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The History of Herbs; without herbal medicine, modern medicine would not be in the advanced stage. Our species has relied on plants for thousands of years – not only for nutrition but to ease ailments that develop within our minds and bodies.
The parts of an herb have helped us survive disease and pestilence and contributed to our survival for as long as humans have existed. Over time, we have learned which herbs and parts of a plant provide value to our lives and which have the potential to cause damage.
We know that our ancestors used herbal remedies because archeologists have unearthed evidence that they used plant-based treatments worldwide. What’s intriguing is that cultures on a global scale, which had no known contact with one another, all used herbal remedies in much the same way – testing and tracking what worked and what didn’t in the herbal world of treatments.
As time proved some assumptions correct, our ancestors passed the teachings about herbal treatments down through familial lineage. They also created texts to help others study and learn about the techniques used in taking a natural approach to healing.
It was from our ancestral roots that modern-day pharmaceutical companies derived their synthetic drugs today. They recreate the natural effects herbal treatments deliver to the human body, sometimes succeeding and often failing. For example, aspirin was created as a replica of the substance found in willow bark that provides a natural pain reliever.
The History of Herbs: Botanical Treatments:
Botanical treatments do not provide the same side effects that synthetic drugs do, which accounts for why many modern-day consumers are steering away from human-made compounds and concentrating on returning to their roots of herbal remedies and natural treatments. When our ancestors began cultivating plants for their use, they included herbal gardens that provided immediate access to particular plants they found soothing for their ailments, including aloe, peppermint, mustard, and more.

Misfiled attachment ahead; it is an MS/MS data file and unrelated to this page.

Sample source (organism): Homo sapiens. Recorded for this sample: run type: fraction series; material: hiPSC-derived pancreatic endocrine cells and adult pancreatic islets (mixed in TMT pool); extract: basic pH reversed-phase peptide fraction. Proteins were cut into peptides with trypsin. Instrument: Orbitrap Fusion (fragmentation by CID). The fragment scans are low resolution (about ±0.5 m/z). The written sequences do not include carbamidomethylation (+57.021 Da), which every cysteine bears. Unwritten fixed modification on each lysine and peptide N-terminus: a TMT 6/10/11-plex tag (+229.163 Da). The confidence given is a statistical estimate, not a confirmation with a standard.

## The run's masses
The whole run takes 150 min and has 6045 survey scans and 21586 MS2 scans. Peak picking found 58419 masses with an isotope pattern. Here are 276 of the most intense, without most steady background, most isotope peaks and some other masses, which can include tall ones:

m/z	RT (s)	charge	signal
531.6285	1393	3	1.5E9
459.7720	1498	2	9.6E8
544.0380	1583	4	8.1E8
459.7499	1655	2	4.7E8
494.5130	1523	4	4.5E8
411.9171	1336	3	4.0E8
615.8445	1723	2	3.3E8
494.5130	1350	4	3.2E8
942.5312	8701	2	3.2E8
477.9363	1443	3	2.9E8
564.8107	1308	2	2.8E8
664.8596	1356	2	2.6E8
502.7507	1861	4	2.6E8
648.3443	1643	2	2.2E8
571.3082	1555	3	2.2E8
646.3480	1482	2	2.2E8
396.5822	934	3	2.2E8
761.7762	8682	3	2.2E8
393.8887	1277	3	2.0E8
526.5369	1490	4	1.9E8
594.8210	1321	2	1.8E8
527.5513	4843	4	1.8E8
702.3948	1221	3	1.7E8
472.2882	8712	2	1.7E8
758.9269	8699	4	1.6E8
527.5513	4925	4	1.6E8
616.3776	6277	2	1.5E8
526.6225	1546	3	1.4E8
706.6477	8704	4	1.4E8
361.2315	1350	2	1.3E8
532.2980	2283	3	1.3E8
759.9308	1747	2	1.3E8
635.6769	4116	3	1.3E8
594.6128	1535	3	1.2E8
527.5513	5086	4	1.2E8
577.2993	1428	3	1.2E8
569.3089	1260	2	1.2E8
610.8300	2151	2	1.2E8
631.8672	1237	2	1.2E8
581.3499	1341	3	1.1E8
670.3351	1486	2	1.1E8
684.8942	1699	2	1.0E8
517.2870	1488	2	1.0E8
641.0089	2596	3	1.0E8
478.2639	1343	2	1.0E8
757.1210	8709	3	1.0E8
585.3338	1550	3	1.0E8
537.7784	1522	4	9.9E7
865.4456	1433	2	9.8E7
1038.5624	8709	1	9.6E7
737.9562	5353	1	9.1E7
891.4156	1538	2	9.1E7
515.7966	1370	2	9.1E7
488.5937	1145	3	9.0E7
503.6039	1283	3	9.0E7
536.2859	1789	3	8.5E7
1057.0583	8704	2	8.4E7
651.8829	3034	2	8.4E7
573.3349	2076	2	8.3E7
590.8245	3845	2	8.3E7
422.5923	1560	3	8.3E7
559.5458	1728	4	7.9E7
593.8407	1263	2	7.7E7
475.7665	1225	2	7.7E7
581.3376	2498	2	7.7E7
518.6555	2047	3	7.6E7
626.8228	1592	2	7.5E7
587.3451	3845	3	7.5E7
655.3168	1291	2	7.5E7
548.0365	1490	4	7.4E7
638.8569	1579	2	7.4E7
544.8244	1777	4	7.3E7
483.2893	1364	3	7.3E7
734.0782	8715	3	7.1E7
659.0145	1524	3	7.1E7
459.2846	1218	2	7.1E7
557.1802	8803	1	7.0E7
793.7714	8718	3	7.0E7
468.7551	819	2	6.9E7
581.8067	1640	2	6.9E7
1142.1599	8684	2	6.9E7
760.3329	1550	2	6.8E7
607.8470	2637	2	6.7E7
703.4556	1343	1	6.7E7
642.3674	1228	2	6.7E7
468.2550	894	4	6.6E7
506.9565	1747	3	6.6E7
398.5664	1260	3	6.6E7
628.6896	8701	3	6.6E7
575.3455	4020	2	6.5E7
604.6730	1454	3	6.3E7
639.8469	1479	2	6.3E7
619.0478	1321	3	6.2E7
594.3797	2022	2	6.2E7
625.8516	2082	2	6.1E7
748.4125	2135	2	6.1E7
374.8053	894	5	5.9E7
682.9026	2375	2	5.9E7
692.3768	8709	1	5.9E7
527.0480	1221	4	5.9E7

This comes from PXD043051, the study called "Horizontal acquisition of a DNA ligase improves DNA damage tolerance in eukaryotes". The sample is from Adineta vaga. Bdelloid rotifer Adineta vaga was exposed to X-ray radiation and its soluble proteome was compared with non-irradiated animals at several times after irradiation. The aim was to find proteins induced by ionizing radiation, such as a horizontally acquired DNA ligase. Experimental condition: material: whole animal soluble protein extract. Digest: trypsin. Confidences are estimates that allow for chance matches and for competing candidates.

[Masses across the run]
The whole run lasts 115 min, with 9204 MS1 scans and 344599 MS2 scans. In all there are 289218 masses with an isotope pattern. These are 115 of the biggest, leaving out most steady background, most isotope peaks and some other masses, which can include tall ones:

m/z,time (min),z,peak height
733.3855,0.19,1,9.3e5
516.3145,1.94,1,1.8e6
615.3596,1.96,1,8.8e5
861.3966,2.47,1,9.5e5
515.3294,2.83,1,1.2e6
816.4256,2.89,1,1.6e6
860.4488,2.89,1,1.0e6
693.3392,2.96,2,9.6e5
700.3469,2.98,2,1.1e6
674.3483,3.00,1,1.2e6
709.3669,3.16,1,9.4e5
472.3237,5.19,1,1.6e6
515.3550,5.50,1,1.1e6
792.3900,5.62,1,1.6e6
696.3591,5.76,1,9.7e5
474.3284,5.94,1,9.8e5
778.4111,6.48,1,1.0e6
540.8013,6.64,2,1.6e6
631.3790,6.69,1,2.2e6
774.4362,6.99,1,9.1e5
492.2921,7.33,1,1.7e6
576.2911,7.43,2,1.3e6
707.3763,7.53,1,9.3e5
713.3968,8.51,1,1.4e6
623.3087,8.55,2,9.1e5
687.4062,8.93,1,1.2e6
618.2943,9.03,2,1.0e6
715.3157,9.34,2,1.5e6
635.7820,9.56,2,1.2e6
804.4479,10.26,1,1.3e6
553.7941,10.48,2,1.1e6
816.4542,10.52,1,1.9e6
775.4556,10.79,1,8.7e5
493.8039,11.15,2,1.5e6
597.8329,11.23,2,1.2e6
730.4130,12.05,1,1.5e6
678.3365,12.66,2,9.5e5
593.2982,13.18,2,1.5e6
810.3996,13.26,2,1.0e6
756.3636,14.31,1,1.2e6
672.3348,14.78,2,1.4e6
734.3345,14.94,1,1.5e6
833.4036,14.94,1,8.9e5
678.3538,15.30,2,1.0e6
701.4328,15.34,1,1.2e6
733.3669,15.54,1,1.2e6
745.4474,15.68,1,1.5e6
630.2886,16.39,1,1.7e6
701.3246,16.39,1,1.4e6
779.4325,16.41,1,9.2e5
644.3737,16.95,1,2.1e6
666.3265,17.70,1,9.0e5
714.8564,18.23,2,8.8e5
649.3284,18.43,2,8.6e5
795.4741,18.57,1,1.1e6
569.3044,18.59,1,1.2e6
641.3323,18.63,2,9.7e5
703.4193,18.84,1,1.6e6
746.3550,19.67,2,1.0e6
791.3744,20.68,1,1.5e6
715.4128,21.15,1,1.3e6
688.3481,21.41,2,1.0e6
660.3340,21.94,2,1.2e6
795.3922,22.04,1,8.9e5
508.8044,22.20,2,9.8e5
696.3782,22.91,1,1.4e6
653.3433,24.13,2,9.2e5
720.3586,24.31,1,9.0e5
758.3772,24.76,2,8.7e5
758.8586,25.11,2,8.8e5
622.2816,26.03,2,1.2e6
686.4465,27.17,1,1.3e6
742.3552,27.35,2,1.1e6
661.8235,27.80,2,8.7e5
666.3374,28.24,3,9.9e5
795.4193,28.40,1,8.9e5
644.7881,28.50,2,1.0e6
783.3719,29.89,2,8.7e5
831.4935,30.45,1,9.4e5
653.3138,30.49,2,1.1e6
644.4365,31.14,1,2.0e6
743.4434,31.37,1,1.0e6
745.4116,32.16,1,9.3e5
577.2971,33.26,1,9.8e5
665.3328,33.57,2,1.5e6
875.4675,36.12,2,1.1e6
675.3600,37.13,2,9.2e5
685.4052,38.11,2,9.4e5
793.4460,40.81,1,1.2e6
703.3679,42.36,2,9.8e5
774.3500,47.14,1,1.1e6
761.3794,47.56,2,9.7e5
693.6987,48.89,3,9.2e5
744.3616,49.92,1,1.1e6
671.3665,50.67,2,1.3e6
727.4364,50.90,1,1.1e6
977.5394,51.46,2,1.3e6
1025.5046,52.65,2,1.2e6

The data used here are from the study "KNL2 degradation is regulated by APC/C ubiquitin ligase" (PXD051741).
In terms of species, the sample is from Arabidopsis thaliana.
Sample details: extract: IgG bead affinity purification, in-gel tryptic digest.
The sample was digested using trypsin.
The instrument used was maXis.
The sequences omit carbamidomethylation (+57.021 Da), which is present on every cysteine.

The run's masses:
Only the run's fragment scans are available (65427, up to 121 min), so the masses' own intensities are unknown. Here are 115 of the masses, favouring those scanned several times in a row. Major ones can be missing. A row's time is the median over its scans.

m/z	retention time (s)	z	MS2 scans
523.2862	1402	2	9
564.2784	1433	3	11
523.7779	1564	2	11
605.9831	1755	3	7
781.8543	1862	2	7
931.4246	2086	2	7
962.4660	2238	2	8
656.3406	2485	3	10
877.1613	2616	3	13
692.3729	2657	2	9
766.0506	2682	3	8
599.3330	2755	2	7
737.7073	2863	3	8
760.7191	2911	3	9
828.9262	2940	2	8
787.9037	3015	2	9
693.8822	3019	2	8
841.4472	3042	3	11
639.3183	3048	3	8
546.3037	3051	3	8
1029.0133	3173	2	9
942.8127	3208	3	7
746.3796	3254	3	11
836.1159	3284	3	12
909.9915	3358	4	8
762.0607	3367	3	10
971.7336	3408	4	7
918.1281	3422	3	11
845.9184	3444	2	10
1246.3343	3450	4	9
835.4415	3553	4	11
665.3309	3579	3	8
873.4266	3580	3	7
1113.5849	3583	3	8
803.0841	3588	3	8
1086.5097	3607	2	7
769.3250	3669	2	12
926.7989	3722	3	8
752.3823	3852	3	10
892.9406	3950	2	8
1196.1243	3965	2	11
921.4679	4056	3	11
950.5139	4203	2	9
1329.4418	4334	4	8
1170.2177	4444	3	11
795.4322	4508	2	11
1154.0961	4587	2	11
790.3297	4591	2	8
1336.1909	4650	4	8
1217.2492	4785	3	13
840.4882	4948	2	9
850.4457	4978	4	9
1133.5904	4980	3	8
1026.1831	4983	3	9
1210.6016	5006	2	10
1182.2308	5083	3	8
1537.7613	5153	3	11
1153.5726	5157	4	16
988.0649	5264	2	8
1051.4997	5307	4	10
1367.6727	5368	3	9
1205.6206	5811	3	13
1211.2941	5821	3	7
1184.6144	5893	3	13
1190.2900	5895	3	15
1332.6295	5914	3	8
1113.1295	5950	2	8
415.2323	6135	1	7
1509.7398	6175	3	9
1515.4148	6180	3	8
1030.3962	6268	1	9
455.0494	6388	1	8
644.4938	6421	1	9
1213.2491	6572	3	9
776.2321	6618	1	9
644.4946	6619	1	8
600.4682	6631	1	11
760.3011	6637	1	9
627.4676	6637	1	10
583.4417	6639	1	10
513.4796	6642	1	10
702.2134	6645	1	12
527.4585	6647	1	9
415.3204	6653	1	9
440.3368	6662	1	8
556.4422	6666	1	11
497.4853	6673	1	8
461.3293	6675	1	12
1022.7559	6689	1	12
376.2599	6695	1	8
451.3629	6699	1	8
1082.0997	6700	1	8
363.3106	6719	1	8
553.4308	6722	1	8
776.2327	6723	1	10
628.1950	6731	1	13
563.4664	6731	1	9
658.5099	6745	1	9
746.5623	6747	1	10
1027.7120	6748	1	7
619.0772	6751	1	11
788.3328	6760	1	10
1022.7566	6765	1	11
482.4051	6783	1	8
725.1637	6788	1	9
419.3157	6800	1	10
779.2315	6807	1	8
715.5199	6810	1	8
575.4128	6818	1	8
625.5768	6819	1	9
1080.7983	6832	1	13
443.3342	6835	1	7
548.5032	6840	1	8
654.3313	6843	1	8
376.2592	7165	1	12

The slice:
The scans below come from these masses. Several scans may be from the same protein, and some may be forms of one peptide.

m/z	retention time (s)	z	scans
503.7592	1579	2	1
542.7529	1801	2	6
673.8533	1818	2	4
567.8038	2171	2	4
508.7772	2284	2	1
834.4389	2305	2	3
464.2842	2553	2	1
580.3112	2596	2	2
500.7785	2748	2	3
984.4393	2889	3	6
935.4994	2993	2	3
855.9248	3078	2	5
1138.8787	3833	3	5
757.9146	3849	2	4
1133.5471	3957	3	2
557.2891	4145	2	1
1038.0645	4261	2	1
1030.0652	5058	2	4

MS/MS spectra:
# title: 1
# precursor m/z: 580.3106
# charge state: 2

As the cultures began to emerge throughout the years and travelers started exploring the world, ideas were exchanged, and treatments one culture found useful were now in the hands of another culture who previously didn’t have access to such findings or even the plants themselves before the trade.
The History of Herbs; our ancestors:
Herbs were so crucial to our ancestors that they became a part of religious rituals and were highly valued. Today, not only do consumers see the significance of promoting herbal treatments, but doctors are aligning with this way of thinking as well.
Herbs have been around for centuries in many capacities. You may be aware of their ability to add new and varied tastes to your food dishes. If you’ve never been much into using them for anything else, there is another world out there where homemade medicinal remedies utilize herbs. Some of the ones you see on the following list could do double duty in the kitchen and the sick room.
The History of Herbs: Culinary Herbs as old as time:
- Basil – Most often used is sweet basil. Use it to season meats and vegetables. It has a flavor similar to cloves.
- Anise – The seeds are used for salads and baked goods. The leaves can also be used for meat and salads. It tastes like licorice.
- Chives – Have an onion flavor. They are used in salads and on vegetables.
- Dill – Known for use in making pickles, but also great for dressings. Use leaves in salads and as seasonings on fish, meat, and vegetables.
- Garlic – Chopped, minced, or as a spread, it flavors meat and vegetables.
- Oregano – Used in Italian and Mediterranean cooking. Standard on pizza, in soups, sauces, and on vegetable dishes.
- Mint – Used as a flavoring for mint sauce. Use the leaves in teas as a soother.
- Parsley – Mostly used as decoration on dinner plates. It can make a seasoning for soup and salad.
- Thyme – Found in the mix of herbs used in Italian cuisine.
- Sage – This herb is used the most around Thanksgiving and Christmas. It flavors poultry as well as stuffing and dressing.
- Savory – Found in dishes that contain eggs, soups, sauces, and green beans.
- Rosemary – Great for seasoning lamb and poultry
- Marjoram – It is found in the Italian mix of seasonings. Use it to flavor meats.
- Coriander – The seeds are used in stuffing and curries. It tastes like orange leaves. The leaves are used in Asian and Mexican cuisine.
- Chervil – Can be used as a garnish, often mixed with salad greens and in soups or omelets.
- Fennel – Used to season fish and sometimes found in sauces. You can use the leaves, seeds, and stems.
- Tarragon – This is a French herb. It is an ingredient in tartar sauce, chicken dishes, some seafood, and flavor vinegar.
- Sorrel – An acidic-tasting herb that is used in soups and sauces.
- Cilantro – Used primarily in Mexican cuisine for salsa, rice, and meats.
As Herbalist and Holistic Healer, we are using herbs in our everyday lives. Weather is in the kitchen or as medication. I hope this article has given you some insight into our healing plants, the herb.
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